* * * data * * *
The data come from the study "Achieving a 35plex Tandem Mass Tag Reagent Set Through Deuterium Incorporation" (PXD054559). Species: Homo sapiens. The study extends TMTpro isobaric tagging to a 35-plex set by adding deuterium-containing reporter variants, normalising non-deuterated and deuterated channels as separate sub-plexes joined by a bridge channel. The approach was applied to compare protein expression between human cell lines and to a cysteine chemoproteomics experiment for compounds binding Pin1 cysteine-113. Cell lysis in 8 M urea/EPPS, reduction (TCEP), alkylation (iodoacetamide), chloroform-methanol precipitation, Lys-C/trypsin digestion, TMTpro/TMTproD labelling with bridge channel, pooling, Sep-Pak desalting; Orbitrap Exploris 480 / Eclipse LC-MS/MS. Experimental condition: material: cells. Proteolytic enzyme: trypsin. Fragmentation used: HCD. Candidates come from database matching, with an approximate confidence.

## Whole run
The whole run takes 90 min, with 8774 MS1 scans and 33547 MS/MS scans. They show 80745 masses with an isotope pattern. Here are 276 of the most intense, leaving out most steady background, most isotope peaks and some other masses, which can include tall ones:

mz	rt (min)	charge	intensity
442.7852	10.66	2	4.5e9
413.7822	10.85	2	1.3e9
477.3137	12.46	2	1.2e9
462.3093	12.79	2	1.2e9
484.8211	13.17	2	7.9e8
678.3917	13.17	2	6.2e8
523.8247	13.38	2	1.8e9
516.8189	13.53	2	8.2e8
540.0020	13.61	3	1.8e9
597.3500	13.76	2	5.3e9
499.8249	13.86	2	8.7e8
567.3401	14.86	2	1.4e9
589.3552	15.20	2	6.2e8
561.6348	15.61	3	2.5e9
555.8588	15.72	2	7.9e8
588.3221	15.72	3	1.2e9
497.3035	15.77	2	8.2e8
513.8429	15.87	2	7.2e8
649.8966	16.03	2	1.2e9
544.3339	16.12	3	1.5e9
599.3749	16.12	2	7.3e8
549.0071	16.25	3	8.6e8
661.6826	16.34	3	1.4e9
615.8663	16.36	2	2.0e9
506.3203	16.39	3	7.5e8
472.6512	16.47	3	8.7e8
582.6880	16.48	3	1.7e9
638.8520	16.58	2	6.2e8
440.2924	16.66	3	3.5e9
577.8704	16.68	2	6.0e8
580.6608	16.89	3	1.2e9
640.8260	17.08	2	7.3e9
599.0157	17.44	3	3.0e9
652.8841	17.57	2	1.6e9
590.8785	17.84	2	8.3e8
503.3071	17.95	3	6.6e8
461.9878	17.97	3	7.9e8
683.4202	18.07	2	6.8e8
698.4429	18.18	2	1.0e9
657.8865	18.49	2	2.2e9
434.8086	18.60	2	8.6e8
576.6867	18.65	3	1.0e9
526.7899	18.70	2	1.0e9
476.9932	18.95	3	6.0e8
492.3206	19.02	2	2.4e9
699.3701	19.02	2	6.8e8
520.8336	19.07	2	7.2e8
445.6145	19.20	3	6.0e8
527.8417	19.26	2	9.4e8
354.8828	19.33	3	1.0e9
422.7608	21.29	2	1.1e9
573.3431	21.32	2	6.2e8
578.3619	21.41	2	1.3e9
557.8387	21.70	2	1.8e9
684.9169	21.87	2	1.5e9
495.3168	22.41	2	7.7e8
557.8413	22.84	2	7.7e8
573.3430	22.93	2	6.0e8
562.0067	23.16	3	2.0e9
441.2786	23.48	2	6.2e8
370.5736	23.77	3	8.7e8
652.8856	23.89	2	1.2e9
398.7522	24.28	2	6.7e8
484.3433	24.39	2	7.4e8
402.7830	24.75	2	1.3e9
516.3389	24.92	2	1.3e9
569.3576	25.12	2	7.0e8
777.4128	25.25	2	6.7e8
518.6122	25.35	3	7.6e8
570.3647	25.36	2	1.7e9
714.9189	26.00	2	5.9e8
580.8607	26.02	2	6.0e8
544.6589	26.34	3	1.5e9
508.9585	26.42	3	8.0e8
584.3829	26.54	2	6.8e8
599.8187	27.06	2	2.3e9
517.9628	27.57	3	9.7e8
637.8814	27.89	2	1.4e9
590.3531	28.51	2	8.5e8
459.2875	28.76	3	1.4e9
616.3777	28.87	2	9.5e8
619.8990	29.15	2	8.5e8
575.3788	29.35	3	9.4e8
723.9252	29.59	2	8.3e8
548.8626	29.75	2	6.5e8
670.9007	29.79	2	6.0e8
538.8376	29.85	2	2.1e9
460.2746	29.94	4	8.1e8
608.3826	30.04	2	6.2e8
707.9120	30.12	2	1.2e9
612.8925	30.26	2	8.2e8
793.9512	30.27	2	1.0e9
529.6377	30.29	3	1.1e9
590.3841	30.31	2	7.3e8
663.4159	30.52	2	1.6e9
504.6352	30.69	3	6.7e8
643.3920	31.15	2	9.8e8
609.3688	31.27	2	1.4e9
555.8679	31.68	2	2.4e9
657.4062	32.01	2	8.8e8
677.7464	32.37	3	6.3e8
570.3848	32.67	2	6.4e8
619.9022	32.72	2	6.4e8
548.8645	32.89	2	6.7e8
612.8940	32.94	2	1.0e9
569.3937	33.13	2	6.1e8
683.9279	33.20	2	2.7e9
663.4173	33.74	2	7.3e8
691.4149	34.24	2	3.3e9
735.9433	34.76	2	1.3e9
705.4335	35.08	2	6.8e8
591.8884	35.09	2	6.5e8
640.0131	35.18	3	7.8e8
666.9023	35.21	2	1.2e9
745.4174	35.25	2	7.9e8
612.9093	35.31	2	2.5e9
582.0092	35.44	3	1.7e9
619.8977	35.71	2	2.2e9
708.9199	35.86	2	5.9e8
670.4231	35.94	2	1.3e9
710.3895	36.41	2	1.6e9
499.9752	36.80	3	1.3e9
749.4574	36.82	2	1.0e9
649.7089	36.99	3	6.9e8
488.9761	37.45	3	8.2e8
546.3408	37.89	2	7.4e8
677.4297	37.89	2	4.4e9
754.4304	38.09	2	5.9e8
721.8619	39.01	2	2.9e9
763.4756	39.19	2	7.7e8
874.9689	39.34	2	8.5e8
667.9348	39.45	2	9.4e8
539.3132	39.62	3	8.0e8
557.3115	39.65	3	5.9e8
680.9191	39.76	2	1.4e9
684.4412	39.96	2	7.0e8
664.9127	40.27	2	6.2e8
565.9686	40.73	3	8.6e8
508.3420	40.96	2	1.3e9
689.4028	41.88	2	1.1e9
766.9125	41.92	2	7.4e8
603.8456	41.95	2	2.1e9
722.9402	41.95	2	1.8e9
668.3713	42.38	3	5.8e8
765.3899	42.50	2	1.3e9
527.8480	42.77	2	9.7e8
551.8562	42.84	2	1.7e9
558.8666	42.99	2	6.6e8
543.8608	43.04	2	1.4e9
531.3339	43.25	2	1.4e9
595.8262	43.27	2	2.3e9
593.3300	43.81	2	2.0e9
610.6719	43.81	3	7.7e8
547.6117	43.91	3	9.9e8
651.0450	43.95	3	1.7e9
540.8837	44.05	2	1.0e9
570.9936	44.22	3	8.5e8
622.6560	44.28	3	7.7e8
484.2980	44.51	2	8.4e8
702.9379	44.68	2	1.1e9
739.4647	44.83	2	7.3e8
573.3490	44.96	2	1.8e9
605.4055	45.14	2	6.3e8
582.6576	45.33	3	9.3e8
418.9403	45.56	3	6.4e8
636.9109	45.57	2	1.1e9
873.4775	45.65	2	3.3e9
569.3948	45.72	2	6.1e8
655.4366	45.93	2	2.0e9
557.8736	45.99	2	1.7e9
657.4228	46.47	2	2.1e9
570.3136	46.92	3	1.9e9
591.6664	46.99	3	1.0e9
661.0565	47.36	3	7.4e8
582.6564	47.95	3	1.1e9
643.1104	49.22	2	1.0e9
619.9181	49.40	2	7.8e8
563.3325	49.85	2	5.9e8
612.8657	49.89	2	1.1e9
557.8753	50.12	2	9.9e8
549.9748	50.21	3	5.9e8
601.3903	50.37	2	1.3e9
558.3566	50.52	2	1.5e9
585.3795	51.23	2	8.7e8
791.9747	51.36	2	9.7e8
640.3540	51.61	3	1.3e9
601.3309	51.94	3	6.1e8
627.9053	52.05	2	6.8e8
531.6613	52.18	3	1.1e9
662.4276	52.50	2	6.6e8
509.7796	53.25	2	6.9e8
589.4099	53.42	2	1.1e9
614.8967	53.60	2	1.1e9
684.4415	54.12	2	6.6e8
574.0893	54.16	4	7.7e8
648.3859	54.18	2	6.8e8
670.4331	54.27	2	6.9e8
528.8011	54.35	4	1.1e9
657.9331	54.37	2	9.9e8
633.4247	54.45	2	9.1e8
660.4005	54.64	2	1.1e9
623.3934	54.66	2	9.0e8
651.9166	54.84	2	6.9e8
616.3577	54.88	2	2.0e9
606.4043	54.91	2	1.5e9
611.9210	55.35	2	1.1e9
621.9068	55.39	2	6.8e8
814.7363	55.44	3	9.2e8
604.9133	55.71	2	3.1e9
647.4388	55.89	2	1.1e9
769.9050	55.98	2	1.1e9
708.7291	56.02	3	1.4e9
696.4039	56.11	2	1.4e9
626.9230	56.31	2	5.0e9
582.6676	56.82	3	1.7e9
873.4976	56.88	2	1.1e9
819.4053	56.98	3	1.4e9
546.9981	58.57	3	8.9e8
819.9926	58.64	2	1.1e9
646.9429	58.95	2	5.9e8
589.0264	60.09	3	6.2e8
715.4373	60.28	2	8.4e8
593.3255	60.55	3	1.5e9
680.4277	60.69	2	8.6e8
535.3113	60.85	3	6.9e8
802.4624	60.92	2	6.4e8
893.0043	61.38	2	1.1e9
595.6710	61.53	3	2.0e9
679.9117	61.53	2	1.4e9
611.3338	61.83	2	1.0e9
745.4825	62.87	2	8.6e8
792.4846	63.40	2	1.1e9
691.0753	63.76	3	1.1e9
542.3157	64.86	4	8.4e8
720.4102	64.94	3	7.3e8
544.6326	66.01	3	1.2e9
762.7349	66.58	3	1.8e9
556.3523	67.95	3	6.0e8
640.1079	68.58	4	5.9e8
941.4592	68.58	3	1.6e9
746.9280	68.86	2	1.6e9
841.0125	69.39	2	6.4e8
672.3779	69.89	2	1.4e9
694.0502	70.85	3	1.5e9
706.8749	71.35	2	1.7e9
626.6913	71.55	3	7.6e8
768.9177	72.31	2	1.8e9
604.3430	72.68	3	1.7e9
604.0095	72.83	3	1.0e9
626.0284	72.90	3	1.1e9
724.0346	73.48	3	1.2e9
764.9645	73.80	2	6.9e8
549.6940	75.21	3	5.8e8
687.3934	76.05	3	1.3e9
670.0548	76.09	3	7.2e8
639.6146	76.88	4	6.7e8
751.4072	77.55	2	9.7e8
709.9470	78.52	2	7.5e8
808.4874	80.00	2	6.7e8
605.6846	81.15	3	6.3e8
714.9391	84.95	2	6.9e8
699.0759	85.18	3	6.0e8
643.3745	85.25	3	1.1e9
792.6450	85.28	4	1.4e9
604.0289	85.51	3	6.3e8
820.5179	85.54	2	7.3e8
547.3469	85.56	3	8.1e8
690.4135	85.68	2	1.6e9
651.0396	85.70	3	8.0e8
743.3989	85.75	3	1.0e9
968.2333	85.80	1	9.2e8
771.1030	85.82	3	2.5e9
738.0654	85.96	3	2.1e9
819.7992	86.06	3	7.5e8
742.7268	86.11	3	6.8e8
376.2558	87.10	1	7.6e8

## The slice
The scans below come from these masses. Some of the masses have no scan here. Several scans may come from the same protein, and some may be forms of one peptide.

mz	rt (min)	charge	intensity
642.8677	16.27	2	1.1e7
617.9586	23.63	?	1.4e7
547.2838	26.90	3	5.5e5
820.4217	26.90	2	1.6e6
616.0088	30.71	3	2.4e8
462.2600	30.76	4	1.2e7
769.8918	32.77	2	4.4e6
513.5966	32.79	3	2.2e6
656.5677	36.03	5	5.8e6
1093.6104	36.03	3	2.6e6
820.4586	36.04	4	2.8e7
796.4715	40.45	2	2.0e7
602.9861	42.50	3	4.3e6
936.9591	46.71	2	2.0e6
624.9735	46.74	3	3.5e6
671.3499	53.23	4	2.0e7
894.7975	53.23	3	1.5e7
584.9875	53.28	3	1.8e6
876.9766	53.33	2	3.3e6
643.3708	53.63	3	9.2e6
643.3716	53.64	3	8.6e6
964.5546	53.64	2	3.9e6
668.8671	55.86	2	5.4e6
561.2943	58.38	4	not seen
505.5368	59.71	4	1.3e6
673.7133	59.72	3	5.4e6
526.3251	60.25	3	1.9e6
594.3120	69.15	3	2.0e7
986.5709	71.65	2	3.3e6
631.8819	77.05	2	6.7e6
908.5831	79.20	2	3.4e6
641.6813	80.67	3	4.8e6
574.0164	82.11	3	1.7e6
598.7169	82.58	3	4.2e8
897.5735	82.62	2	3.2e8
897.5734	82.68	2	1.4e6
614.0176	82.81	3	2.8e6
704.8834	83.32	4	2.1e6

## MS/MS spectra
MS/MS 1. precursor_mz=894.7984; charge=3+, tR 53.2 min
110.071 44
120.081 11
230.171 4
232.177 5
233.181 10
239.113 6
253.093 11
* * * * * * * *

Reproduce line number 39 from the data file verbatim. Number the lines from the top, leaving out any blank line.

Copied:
590.8785	17.84	2	8.3e8